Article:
commented: Good point. +9

Alright, i'll try to go on. But the reason i tried going UDP is that i read somewhere on codeproject that TCP generates a lot of overhead, and that connectionless transmitting of data is very efficient.
Erm...as a response to you first link....i'll try to study it (i already looked at it) but hey, it's huge !. Maybe it sounds stupid, but can't i make a working-with-minimum features app with only ~300-500 lines of code? (not that i wouldn't write more, but i want to know exactly what i'm plunging into). thnks.

interesting article sknake, but titus i can agree that its a LOT of code. I wouldn't worry about the overhead of a TCP socket, Each user isn't going to have 120 open convertsations. As sknake pointed out, UDP is best used for live streams like audio. If you were to add a skype feature to your chat app. you would certainly want that p2p UDP connection. But just for text. TCP is best.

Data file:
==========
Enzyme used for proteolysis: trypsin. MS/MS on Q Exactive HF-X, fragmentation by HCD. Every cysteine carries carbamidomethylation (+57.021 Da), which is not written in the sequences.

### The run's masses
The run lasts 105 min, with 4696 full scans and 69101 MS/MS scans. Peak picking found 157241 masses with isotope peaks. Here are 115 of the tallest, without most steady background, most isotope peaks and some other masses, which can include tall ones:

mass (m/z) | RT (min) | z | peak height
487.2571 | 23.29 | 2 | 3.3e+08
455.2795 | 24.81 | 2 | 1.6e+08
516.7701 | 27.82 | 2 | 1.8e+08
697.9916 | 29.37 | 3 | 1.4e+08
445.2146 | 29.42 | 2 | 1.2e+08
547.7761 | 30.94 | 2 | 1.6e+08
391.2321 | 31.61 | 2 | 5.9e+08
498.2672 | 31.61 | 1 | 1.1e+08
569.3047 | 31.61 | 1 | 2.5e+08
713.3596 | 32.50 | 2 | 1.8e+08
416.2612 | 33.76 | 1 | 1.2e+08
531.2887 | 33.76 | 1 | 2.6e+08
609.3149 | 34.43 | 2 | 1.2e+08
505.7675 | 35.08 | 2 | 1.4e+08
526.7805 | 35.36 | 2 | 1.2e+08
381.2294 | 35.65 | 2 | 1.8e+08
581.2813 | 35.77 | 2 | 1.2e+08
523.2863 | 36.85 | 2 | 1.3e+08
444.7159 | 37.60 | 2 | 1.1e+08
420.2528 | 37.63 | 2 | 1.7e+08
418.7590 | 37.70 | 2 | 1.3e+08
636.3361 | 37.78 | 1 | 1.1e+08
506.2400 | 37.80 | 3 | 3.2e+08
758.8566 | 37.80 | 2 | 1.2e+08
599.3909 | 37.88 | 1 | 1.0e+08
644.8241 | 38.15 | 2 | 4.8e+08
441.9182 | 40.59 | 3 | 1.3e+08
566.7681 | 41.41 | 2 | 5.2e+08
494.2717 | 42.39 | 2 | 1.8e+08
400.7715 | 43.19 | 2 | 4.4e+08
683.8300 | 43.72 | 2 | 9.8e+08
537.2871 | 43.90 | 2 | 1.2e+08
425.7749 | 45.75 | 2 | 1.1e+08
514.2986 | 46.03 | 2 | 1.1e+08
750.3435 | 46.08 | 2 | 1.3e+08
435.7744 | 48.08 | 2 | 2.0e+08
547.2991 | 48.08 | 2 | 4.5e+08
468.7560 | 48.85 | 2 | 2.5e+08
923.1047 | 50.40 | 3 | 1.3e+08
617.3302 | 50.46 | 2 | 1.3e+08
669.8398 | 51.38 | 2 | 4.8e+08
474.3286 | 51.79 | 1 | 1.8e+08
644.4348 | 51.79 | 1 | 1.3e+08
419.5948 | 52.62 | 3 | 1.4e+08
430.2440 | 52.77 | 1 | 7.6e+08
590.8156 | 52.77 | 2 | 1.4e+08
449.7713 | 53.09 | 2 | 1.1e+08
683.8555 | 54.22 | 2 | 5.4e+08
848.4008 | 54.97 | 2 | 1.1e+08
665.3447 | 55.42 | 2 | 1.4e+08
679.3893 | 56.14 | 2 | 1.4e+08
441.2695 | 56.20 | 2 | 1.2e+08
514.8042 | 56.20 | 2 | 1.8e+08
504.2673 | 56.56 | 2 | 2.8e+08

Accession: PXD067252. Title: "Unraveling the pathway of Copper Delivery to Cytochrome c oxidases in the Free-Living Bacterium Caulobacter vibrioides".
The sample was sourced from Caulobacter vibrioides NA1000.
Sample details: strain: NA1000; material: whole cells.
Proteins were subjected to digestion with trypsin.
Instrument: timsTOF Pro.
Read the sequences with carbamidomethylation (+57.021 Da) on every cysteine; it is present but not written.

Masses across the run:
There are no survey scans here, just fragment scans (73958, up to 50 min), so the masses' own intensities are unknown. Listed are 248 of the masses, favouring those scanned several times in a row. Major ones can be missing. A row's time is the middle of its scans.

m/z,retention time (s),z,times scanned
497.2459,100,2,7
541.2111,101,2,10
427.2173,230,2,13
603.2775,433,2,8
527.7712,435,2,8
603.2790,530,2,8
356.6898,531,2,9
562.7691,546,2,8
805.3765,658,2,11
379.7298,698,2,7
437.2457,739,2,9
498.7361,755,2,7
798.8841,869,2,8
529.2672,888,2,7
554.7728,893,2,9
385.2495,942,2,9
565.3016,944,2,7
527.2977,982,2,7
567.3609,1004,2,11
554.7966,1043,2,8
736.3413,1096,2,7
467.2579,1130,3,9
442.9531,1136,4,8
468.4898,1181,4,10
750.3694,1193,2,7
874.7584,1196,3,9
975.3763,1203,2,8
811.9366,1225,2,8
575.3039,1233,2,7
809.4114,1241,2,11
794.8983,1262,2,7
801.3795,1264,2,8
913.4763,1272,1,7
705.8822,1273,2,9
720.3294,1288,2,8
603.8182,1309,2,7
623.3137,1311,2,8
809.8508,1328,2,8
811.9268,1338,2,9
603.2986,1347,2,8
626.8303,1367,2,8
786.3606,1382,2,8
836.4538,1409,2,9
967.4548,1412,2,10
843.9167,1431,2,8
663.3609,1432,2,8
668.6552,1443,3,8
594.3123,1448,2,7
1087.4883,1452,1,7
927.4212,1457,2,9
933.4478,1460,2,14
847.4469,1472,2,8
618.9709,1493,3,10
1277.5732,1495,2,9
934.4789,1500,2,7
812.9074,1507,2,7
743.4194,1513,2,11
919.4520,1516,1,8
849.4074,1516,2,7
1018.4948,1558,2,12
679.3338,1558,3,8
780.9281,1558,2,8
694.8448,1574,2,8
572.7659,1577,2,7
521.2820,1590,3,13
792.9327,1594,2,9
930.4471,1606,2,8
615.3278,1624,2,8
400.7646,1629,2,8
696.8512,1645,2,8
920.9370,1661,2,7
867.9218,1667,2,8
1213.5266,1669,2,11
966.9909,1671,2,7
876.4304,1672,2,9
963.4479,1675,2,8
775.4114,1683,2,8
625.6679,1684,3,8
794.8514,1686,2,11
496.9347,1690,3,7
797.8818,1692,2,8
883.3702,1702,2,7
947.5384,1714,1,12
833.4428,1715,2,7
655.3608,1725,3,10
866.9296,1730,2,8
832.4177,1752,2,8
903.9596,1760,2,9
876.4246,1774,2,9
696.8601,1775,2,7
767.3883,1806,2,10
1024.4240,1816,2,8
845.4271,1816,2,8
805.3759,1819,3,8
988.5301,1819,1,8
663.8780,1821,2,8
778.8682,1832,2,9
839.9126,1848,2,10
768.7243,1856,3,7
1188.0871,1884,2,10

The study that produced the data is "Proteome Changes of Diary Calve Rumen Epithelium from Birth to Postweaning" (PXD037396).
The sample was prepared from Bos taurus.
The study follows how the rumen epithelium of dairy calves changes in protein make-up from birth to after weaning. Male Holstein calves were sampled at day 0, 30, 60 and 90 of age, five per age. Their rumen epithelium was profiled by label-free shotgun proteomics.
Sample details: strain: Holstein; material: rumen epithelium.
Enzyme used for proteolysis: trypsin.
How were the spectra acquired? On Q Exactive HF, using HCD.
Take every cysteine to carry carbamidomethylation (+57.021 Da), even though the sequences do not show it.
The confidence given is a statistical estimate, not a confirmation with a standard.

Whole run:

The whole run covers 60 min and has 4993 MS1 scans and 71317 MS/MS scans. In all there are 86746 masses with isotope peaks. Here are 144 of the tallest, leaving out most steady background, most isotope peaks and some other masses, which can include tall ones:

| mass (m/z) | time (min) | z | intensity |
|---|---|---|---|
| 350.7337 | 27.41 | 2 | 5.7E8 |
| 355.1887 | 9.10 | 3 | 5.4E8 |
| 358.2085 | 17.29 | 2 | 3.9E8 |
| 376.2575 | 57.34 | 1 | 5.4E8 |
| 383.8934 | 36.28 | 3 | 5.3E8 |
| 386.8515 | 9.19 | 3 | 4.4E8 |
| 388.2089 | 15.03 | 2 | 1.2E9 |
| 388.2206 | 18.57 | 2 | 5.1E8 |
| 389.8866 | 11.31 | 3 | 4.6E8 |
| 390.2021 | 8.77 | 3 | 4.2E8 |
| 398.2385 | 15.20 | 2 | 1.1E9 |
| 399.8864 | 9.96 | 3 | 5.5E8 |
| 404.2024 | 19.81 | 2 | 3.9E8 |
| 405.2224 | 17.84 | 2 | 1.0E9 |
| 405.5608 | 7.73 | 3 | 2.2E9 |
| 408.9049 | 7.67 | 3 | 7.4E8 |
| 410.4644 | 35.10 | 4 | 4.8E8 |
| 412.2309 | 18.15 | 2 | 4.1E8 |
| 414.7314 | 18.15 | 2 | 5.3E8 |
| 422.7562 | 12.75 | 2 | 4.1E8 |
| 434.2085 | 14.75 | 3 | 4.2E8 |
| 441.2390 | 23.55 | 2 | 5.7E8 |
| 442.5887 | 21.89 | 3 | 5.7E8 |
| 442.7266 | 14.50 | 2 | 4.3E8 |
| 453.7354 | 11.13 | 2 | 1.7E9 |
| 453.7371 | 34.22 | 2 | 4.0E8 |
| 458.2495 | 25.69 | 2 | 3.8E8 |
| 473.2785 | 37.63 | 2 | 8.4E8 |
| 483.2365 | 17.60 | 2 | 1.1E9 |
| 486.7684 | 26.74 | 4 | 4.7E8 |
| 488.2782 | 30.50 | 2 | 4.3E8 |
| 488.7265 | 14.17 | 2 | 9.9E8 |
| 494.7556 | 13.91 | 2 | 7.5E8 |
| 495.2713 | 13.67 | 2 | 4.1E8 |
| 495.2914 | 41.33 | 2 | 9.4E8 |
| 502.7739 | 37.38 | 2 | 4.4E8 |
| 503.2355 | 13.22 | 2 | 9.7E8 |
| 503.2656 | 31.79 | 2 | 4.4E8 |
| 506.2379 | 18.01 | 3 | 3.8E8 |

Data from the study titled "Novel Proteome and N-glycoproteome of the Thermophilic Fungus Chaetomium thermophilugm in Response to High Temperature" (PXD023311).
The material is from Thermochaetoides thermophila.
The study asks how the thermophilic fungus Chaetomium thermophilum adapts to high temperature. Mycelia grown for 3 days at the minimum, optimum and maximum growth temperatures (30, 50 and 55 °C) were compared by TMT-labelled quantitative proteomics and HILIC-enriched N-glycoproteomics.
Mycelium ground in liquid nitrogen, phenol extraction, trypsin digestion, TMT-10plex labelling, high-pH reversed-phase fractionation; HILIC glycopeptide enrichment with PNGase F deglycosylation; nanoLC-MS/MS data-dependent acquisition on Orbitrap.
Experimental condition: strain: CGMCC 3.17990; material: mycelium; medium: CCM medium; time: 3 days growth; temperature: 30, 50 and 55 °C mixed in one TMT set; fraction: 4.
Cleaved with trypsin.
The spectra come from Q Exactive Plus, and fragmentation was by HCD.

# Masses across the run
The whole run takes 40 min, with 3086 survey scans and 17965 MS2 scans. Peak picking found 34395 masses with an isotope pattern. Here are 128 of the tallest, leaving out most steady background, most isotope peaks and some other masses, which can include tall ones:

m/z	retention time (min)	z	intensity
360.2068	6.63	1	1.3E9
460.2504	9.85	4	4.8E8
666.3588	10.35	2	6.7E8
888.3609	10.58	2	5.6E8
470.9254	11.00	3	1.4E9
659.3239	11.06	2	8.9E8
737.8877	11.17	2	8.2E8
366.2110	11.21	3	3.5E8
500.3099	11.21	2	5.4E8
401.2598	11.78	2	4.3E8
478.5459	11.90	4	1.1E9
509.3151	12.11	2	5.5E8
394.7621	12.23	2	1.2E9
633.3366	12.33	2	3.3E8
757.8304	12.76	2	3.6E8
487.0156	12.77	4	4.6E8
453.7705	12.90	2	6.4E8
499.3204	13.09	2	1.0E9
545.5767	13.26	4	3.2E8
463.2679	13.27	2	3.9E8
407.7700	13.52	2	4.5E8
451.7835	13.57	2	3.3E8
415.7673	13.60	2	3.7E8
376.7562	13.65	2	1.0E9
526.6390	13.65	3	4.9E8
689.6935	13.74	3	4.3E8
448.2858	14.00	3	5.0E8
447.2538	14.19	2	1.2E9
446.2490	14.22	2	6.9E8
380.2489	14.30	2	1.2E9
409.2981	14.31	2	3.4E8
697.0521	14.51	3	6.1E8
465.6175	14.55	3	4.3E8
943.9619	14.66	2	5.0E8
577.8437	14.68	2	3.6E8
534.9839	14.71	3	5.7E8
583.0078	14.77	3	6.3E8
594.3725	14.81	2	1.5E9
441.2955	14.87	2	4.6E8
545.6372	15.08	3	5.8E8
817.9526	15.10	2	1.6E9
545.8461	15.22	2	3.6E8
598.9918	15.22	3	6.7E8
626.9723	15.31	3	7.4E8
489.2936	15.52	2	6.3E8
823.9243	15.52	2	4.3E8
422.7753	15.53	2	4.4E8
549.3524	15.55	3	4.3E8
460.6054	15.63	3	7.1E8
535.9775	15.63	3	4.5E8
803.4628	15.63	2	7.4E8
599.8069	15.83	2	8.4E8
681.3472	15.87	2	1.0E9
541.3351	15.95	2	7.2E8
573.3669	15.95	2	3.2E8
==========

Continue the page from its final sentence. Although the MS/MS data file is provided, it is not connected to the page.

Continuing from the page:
Using the P2P system you are pointing out would put significantly less stress on the server. But the question here is, are you planning to have 20,000 users? If not, having the server handle everything would be fine, assuming you created a nice thread pool that would cycle through pending messages and deploy them.

Its always nice to have your tools handle the trouble spots for you. like apps that generate objects based on xml schemas and tools that create asynchronous methods from a class or even compiled code. But it doesn't hurt when in a learning environment to try and do it by hand, just so you really know what's going on, how it works, and why it there.

Regardless, no matter how neat it is to make a chat application, unless you really feel like you can compete with Yahoo, Aim, MSNMessenger, Trillian, and Pidgin. Then its just a learning experience anyways. In which case, dive in and make mistakes that you learn from.